It's Election Day, and both this year and next, the political tide will be full of energized individuals across the nation, running to shift the progressive momentum that was lost in a disastrous 2016. We need it badly here in Iowa, as you see the hateful headline grabs that Representative Steve King, a populist Tea Party Republican, makes on a consistent basis. (He's famous for such anti-immigrant gems as "Can't restore our civilization with somebody else's babies" and has proposed such anti-abortion nonsense as paying for the border wall with Planned Parenthood's funding.) I'm lucky enough get a behind-the-scenes look at the resistance: my mom, Leann Jacobsen, is running against King, one of America's most antagonistic congressmen, who is seeking reelection in 2018.
My mom almost always suppresses tears of passionate rage when asked about the current state of affairs for women and girls, and she definitely cries when she talks about her dad and lifelong hero, Grandpa Cliff, who was the first feminist she knew. To understand both of these things is to understand her complex need to constantly find new ways to lift up others around her, whether it's creating a bipartisan effort to get more women elected, organizing a farmers' market for sustainable produce, lobbying for children's-rights initiatives, or becoming the first city councilwoman elected in over three decades in Spencer, Iowa (her new home base after remarrying in 2011). Her hard work hasn't stopped since she had me at 22 and finished college at night after coming home from her day job.
She constantly worries about my four-year-old daughter, Gemma, and hopes that life on the campaign trail doesn't affect frequent trips to "Gram's house." And she understands that the previous Democratic candidate dropped out of the race after being concerned about death threats and intimidation. But the story that I will tell Gemma will be an inspiration in itself of when her grandma decided to forgo any normalcy at 54 and run for Congress.
LB: Why are you running for Congress?
LJ: I am running for Congress because I love Northwest Iowa. It is a beautiful and amazing place. But everywhere I look, it seems that there are people suffering, and rural communities are struggling. No one, including Steve King, is taking care of people in the district, and I know that we're not alone in this. I thought, Well, why not me? Why not fill that void?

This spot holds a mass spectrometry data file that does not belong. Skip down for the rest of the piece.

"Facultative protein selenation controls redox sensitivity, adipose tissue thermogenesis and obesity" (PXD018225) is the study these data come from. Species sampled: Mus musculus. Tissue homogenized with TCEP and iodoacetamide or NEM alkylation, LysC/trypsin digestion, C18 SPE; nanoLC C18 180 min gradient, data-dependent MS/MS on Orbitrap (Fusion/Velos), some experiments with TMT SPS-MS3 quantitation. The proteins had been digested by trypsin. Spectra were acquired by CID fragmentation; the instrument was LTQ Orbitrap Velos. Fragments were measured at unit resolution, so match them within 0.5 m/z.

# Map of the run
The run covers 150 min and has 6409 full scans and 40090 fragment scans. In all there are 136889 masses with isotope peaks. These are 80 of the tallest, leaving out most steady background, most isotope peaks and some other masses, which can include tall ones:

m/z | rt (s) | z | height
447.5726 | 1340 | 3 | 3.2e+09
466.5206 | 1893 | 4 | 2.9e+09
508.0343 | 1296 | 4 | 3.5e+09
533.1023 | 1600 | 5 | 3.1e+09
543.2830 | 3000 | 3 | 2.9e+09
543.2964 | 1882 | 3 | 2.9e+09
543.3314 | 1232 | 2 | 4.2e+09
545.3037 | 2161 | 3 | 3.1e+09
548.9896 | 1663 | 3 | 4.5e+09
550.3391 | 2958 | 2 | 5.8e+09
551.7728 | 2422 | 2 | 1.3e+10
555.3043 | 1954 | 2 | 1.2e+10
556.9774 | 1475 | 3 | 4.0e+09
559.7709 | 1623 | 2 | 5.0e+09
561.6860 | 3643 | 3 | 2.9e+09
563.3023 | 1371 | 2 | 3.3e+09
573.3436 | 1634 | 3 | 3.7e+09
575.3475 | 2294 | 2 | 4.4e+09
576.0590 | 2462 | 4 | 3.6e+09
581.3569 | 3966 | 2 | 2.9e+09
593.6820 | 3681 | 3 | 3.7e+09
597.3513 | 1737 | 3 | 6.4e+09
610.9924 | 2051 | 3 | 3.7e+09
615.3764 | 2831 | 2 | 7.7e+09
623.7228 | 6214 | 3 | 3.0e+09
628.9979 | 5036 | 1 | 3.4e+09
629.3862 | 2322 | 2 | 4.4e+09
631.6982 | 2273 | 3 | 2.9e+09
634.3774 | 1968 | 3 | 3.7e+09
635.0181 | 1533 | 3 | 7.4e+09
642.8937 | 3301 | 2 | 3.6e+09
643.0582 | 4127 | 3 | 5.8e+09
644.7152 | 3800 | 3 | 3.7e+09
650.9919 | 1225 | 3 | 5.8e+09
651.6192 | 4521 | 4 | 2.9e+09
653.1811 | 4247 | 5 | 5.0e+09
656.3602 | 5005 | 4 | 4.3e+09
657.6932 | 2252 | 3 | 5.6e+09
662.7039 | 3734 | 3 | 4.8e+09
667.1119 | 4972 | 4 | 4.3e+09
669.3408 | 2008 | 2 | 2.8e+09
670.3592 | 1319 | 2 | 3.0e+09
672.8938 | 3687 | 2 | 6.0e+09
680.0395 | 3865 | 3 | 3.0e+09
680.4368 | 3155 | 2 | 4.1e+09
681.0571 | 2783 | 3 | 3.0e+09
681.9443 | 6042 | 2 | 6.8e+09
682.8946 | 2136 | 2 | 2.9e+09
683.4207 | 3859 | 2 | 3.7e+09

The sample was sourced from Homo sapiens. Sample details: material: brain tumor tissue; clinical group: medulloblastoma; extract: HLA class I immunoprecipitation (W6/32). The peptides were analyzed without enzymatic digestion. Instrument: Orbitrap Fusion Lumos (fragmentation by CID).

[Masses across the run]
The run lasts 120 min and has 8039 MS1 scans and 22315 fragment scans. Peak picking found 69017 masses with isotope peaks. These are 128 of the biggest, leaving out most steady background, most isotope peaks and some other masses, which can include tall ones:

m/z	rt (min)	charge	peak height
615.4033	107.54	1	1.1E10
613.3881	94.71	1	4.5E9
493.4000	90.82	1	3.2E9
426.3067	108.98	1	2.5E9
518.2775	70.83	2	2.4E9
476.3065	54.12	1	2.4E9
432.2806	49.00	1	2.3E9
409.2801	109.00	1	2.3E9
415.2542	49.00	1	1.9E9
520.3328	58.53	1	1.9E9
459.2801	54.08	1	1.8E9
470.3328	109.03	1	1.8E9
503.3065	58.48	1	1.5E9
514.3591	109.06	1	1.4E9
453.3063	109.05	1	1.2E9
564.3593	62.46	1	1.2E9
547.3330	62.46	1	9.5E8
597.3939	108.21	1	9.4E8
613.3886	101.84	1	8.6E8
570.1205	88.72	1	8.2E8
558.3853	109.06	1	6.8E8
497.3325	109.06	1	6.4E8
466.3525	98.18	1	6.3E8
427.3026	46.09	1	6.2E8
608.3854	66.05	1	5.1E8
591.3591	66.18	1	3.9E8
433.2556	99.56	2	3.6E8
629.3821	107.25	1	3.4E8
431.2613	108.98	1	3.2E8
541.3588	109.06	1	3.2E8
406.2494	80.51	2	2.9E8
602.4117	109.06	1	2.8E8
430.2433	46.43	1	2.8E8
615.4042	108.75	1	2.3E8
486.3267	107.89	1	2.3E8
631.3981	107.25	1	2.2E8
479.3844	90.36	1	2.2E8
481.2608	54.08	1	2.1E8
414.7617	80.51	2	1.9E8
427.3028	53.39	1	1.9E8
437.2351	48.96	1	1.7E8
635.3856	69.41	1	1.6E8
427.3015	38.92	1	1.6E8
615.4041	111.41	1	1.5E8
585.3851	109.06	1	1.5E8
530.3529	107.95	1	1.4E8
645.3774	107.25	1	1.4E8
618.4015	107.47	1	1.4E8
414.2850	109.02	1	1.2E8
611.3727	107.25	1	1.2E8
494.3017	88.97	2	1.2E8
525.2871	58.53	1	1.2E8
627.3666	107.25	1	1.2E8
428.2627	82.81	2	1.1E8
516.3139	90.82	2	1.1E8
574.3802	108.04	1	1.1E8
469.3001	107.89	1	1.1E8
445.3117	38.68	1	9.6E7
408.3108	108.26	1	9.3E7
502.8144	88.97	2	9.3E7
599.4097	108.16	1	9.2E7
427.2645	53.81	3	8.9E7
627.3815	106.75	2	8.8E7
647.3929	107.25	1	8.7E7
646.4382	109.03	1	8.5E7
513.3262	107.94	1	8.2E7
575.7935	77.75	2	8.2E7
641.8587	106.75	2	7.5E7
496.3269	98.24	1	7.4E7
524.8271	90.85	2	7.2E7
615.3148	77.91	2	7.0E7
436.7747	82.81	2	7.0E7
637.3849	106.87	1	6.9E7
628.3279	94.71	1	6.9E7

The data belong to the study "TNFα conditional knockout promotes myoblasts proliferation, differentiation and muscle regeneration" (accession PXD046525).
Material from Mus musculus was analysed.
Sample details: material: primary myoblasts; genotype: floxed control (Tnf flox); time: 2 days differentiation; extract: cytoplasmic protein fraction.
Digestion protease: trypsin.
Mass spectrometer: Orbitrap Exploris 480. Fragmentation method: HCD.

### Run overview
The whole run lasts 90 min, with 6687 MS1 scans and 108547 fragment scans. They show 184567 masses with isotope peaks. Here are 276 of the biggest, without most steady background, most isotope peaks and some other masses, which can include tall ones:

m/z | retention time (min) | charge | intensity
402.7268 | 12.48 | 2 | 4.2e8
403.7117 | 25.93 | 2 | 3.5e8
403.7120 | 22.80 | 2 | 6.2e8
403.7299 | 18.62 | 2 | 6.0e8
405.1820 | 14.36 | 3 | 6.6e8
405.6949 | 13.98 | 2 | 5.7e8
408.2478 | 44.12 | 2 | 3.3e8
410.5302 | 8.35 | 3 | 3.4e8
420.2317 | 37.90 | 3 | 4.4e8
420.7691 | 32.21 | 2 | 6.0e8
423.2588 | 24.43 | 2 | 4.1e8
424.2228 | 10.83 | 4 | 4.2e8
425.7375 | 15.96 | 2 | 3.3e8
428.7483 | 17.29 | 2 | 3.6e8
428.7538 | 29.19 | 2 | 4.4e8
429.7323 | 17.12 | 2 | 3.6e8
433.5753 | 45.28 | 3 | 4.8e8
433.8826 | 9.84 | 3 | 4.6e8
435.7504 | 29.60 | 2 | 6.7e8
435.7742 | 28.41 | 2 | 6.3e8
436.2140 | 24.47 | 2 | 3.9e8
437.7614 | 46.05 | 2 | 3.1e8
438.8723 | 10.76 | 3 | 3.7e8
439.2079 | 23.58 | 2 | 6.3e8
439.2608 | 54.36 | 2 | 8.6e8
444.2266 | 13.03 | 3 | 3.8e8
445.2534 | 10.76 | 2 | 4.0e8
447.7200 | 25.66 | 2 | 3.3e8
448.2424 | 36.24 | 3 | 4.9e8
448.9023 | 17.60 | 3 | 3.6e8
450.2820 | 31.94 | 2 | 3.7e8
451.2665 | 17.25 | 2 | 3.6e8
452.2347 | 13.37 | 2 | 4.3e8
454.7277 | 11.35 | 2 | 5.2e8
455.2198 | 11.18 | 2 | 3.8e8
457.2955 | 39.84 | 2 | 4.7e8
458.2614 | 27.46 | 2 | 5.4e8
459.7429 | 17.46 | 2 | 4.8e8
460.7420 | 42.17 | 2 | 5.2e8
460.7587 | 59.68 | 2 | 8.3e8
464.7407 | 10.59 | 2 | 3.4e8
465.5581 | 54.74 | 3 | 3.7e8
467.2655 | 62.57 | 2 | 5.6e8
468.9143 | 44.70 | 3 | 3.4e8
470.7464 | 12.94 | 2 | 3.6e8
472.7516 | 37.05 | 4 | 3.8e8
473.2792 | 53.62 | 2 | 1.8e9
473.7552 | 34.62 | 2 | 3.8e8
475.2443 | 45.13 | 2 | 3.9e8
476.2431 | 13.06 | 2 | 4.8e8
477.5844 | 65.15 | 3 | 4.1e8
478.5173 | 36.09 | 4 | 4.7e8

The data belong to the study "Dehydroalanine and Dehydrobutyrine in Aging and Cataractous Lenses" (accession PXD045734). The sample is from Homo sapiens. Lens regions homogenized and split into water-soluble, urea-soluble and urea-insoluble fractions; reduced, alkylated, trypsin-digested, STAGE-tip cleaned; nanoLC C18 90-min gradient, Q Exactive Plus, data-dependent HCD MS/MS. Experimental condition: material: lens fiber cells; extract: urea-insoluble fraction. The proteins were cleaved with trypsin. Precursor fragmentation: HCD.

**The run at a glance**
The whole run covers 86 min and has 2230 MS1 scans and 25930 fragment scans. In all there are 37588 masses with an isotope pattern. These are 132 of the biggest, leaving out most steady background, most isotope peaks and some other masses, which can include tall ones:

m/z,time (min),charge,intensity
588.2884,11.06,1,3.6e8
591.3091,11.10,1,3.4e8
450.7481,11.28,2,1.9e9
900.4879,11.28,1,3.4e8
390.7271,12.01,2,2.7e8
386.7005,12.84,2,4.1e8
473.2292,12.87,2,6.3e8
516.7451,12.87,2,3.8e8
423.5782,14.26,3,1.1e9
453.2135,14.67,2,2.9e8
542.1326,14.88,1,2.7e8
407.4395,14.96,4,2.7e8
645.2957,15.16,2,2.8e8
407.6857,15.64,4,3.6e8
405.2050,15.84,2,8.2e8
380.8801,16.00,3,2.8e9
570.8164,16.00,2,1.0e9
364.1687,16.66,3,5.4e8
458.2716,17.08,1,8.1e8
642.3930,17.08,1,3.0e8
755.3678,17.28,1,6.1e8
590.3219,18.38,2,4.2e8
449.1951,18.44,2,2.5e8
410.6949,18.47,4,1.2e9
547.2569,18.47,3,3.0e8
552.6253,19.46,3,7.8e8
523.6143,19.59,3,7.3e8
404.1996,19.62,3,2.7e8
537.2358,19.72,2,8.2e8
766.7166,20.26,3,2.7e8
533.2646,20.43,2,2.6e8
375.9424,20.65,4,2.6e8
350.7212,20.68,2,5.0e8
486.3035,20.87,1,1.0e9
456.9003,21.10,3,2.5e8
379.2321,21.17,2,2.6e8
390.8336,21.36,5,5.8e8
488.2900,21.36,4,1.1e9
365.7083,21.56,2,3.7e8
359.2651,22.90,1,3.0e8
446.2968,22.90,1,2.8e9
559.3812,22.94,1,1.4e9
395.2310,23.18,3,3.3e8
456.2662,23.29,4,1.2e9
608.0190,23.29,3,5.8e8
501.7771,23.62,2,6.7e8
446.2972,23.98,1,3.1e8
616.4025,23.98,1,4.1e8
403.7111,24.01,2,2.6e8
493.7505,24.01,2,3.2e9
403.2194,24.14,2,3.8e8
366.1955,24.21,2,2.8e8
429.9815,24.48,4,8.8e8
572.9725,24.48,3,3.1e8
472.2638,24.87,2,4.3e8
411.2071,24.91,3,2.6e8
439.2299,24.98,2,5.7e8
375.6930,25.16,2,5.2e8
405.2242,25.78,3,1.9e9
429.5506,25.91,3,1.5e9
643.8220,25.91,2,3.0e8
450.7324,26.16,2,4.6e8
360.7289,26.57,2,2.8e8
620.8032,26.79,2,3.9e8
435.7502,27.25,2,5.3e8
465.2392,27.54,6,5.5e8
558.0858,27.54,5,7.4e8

LB: Are there specific instances you look back on that you feel have contributed to where you are now?
LJ: A lot of my experiences and things that I've done in life have prepared me for this moment. There's something very liberating about turning 50, so I think there's something there too. One of those instances would have to be moving to Iowa in 1998, and my first day on the job as VP of law and government affairs for AT&T, I walked into the legislature and could hardly tell people apart, because they all appeared to be 55-to-65-year-old white men. I wondered where all the women were. If we're going to create good laws that impact over half the population, shouldn't women be included to represent themselves?
We started a group called Iowa Women in Public Policy, and the purpose was to get more women involved at all levels of elected office, starting at city councils, boards and commissions, and supervisor roles, and all the way up to build that pipeline.
That organization was so instrumental in helping me see and understand how important it is to have a woman's perspective at the table when making policy. It was also a bipartisan effort, so I brought in strategic women leaders on both sides of the aisle, Democrats and Republicans, including Iowa's former lieutenant governor Sally Pederson and former lieutenant governor Joy Corning. We all worked toward the same goal of getting women elected to office. The lessons I learned and the women I met during that experience are helping lift me as I embark on this really big and important race.